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The Common European Framework

October 16, 2007

Hello again,

Given the amorphous nature of language and the varied reasons for which different learners need a second language, it is useful to have a means of finding core elements that we can all agree form the essentials of linguistic competence. Yes, I’m sure you’ve...

...spotted the flaw in that sentence! When was anything ever so designed that we could all agree on it? And the Common European Framework (CEF) for languages is no different. Its aim is admirable: By providing a common basis for the explicit description of objectives, content and methods, the Framework will enhance the transparency of courses, syllabuses and qualifications, thus promoting international co-operation in the field of modern languages. The provision of objective criteria for describing language proficiency will facilitate the mutual recognition of qualifications gained in different learning contexts, and accordingly will aid European mobility. And for my own part I find it a useful approach as I will explain later. But needless to say, not everybody shares that view. By outlining it here, perhaps I can encourage others to explore it and form their own opinion.

Firstly let us look at the levels of language attainment. These are divided into three broad categories and each one is further sub-divided into two:
A: Basic User (A1, Breakthrough; A2, Waystage)
B: Independent User (B1, Threshold; B2 Vantage)
C: Proficient User (C1Effective Operational Proficiency, C2 Mastery).
These levels are explained by broad definitions; thus, B2 Vantage, for example is described as follows: Can understand the main ideas of complex text on both concrete and abstract topics, including technical discussions in his/her field of specialisation. Can interact with a degree of fluency and spontaneity that makes regular interaction with native speakers quite possible without strain for either party. Can produce clear, detailed text on a wide range of subjects and explain a viewpoint on a topical issue giving the advantages and disadvantages of various options.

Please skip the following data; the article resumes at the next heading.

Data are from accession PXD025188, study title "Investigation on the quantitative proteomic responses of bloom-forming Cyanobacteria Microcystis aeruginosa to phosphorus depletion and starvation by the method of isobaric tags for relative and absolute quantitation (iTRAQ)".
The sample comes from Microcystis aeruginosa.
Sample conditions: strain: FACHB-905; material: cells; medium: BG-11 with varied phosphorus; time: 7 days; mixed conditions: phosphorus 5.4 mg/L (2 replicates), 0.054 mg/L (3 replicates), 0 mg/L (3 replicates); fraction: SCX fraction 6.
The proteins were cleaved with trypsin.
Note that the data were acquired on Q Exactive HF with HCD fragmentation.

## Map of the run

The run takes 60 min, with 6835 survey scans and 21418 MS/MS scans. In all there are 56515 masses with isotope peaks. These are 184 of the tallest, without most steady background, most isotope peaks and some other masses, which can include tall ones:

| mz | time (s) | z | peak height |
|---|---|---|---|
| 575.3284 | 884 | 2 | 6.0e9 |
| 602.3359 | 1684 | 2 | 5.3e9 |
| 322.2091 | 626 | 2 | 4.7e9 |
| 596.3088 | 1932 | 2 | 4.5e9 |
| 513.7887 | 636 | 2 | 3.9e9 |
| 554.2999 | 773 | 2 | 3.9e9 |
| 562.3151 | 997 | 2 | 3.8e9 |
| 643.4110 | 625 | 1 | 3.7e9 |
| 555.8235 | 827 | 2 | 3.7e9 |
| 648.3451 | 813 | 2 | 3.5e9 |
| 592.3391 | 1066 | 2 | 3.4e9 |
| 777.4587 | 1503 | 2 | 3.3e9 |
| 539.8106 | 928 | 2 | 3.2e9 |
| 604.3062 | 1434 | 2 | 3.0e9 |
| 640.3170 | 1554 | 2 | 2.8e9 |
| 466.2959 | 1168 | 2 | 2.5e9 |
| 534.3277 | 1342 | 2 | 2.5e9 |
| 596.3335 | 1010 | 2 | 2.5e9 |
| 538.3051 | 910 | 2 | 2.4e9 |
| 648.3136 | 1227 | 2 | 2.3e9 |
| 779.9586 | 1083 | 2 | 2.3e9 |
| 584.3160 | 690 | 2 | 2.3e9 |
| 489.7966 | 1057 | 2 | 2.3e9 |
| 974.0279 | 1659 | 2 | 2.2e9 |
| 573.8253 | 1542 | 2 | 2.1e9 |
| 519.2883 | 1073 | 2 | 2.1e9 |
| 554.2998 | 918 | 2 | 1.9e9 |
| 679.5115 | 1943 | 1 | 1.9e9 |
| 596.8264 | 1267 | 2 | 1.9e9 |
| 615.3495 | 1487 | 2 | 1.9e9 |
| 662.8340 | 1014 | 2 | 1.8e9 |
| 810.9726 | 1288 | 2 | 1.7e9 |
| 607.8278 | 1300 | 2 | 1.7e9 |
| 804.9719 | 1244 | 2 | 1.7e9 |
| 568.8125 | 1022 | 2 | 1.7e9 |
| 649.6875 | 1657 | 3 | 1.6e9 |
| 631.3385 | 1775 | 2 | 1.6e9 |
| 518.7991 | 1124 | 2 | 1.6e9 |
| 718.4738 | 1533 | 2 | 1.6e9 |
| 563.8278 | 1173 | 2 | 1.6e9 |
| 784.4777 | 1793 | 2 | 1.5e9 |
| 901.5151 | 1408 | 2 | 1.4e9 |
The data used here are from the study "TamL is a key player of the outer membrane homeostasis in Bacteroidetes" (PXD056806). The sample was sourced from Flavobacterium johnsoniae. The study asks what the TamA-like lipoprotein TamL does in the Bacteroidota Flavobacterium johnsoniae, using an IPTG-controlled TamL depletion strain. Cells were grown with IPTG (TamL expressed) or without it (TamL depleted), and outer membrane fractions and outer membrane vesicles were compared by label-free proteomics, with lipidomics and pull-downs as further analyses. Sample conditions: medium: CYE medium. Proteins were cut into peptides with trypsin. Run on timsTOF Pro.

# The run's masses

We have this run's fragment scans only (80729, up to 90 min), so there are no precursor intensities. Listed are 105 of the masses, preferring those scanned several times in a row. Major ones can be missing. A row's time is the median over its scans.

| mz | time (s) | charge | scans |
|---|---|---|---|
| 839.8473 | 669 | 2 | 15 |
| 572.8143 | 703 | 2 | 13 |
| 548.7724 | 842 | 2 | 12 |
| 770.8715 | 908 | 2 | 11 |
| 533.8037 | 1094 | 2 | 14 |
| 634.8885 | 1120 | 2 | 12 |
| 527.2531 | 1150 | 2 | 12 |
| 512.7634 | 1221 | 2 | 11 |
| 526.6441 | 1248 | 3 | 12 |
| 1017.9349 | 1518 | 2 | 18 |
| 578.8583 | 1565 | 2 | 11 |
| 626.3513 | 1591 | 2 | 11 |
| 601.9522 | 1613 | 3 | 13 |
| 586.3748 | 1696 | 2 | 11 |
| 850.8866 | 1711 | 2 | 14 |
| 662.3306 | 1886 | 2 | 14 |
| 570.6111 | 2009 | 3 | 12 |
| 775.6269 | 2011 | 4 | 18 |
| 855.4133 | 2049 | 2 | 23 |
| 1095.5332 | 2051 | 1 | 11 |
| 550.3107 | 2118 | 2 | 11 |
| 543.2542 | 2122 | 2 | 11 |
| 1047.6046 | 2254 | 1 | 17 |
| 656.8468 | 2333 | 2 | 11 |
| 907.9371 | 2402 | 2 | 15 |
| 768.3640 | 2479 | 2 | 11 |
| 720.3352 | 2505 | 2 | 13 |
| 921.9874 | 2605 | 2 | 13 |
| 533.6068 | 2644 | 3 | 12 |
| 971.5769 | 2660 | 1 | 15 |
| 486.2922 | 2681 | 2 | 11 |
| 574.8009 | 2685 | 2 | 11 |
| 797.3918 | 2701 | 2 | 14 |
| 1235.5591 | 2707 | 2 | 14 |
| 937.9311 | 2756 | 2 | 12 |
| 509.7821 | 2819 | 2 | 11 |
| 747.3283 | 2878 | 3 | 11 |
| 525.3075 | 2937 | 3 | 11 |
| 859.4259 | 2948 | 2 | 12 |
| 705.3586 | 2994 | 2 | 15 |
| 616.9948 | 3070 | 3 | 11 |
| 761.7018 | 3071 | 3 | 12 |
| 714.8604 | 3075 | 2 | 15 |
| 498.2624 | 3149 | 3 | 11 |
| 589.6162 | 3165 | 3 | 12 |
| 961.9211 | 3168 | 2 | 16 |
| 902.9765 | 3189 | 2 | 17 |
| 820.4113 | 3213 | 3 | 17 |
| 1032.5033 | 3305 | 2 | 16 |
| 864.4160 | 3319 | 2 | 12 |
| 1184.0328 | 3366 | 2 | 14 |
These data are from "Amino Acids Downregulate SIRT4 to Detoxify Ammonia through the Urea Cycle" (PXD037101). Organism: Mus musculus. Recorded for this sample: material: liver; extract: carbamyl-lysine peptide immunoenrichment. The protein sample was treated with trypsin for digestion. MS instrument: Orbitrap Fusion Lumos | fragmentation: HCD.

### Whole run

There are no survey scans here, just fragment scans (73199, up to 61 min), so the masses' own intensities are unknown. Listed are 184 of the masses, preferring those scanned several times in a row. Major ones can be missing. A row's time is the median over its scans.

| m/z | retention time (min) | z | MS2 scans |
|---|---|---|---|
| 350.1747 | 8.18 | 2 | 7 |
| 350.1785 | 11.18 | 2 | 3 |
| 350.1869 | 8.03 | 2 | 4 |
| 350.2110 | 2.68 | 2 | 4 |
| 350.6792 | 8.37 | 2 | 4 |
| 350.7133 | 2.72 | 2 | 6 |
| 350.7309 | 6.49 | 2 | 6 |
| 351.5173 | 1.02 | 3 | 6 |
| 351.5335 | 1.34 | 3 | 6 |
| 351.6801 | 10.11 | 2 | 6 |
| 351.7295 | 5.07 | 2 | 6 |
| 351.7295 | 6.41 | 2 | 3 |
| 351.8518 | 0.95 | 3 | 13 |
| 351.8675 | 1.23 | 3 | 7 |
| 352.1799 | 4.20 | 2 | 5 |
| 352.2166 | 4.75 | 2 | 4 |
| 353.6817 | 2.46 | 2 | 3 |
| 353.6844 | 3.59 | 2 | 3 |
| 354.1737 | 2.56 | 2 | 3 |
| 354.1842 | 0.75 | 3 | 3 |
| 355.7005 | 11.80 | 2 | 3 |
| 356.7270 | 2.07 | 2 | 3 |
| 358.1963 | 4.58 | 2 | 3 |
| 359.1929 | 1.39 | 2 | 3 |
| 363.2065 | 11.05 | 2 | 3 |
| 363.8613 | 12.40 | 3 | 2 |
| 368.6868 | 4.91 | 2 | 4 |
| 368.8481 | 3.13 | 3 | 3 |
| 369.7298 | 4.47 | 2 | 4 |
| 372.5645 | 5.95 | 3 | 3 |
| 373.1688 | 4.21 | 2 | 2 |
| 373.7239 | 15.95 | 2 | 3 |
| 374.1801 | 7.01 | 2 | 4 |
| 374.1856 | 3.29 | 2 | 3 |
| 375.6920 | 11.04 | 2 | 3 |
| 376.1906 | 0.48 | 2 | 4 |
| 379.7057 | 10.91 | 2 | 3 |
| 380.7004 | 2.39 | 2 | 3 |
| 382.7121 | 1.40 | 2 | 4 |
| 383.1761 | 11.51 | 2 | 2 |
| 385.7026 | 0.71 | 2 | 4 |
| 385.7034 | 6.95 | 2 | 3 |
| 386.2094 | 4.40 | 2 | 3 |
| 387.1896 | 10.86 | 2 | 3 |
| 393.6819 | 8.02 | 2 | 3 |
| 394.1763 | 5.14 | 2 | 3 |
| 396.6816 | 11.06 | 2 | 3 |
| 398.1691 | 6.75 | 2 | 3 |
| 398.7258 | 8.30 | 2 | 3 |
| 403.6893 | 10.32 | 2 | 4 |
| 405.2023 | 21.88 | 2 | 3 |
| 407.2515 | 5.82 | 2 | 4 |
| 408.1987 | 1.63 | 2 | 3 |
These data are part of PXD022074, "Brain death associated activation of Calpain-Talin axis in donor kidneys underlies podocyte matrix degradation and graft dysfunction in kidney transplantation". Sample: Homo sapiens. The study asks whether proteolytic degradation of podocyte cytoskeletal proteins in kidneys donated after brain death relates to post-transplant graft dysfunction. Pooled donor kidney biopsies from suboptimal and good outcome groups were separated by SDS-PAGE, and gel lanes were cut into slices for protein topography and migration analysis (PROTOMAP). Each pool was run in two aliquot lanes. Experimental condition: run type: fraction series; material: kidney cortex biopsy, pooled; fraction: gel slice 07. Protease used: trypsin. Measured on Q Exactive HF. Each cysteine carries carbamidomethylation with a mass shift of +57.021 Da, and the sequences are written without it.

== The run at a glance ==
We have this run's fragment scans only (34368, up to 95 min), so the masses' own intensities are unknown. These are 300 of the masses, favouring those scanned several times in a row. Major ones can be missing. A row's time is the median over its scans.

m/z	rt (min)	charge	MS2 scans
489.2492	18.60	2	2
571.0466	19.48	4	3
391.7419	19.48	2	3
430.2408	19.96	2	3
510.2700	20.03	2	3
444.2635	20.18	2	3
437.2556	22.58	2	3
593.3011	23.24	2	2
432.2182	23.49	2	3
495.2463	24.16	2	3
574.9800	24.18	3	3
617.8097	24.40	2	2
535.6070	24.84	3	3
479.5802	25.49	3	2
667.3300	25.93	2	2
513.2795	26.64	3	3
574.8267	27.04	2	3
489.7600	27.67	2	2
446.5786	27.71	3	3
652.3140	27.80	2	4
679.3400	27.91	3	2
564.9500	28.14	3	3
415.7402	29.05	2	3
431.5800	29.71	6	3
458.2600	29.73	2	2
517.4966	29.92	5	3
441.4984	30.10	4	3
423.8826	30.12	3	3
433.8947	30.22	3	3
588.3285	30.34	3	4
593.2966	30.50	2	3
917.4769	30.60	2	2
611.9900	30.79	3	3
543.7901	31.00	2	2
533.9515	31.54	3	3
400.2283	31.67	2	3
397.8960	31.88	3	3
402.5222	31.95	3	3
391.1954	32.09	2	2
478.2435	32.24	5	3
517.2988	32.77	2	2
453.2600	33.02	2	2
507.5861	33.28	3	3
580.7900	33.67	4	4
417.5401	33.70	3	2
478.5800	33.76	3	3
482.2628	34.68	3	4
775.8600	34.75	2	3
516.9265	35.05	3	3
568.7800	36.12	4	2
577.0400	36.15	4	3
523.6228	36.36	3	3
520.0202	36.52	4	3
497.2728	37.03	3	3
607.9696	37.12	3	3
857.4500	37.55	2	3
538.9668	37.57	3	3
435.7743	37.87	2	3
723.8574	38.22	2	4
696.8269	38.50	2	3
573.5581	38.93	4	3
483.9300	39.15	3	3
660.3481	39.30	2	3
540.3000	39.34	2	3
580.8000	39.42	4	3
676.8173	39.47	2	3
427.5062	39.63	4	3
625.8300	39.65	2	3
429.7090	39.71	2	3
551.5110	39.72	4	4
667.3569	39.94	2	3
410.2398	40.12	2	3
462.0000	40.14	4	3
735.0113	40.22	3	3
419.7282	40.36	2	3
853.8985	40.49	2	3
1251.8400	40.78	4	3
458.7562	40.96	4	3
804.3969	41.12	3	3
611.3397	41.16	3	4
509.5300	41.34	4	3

They are further dissected to give outlines of what is needed in skills performance at each level.

One interesting feature of the CEF is that it recognizes the validity of several different types of assessment, including self-assessment and provides reference grids by which learners can measure their attainment. Instead of simply jumping through examination hoops, learners can assemble a portfolio that bears witness to their achievement in a variety of ways.

The CEF also provides guidance in the form of a checklist for teachers wishing to plan appropriate lessons and select lesson content:
• Can I predict the domains in which my learners will operate and the situations which they will have to deal with? If so, what roles will they have to play?
• What sort of people will they have to deal with?
• Whatwillbetheirpersonalorprofessionalrelationsinwhatinstitutionalframeworks?
• What objects will they need to refer to?
• What tasks will they have to accomplish? • What themes will they need to handle?
• Will they have to speak, or simply listen and read with understanding?
• What sort of things will they be listening to or reading?
• Under what conditions will they have to act?
• What knowledge of the world or of another culture will they need to call on?
• What skills will they need to have developed? How can they still be themselves without being misinterpreted?
• For how much of this can I take responsibility?
• If I cannot predict the situations in which the learners will use the language, how can I best prepare them to use the language for communication without over-training them for situations that may never arise?
• What can I give them that will be of lasting value, in whatever different ways their careers may later diverge?
• How can language learning best contribute to their personal and cultural development as responsible citizens in a pluralist democratic society?

This checklist can be used in tandem with the information provided on the various domains of language use, so that the teacher has a clear template for lesson planning.

Well, I can only give a taste of the overall CEF but it is available in electronic forrm from: http://www.coe.int/t/dg4/linguistic/CADRE_EN.asp/. I think every school should have this. The CEF is to be discussed at the
TEA SIG - The Common European Framework of Reference for Languages: Benefits and Limitations
Start date: 19/10/2007
End date: 20/10/2007
Event coordinator: IATEFL TEASIG
Event coordinator: Zeynep Urkun zeynepu@sabanciuniv.edu
Venue: Opatija, Croatia
Member price: £45.00
Public price: £55.00
Event link: www.teasig.com/Croatia.htm/.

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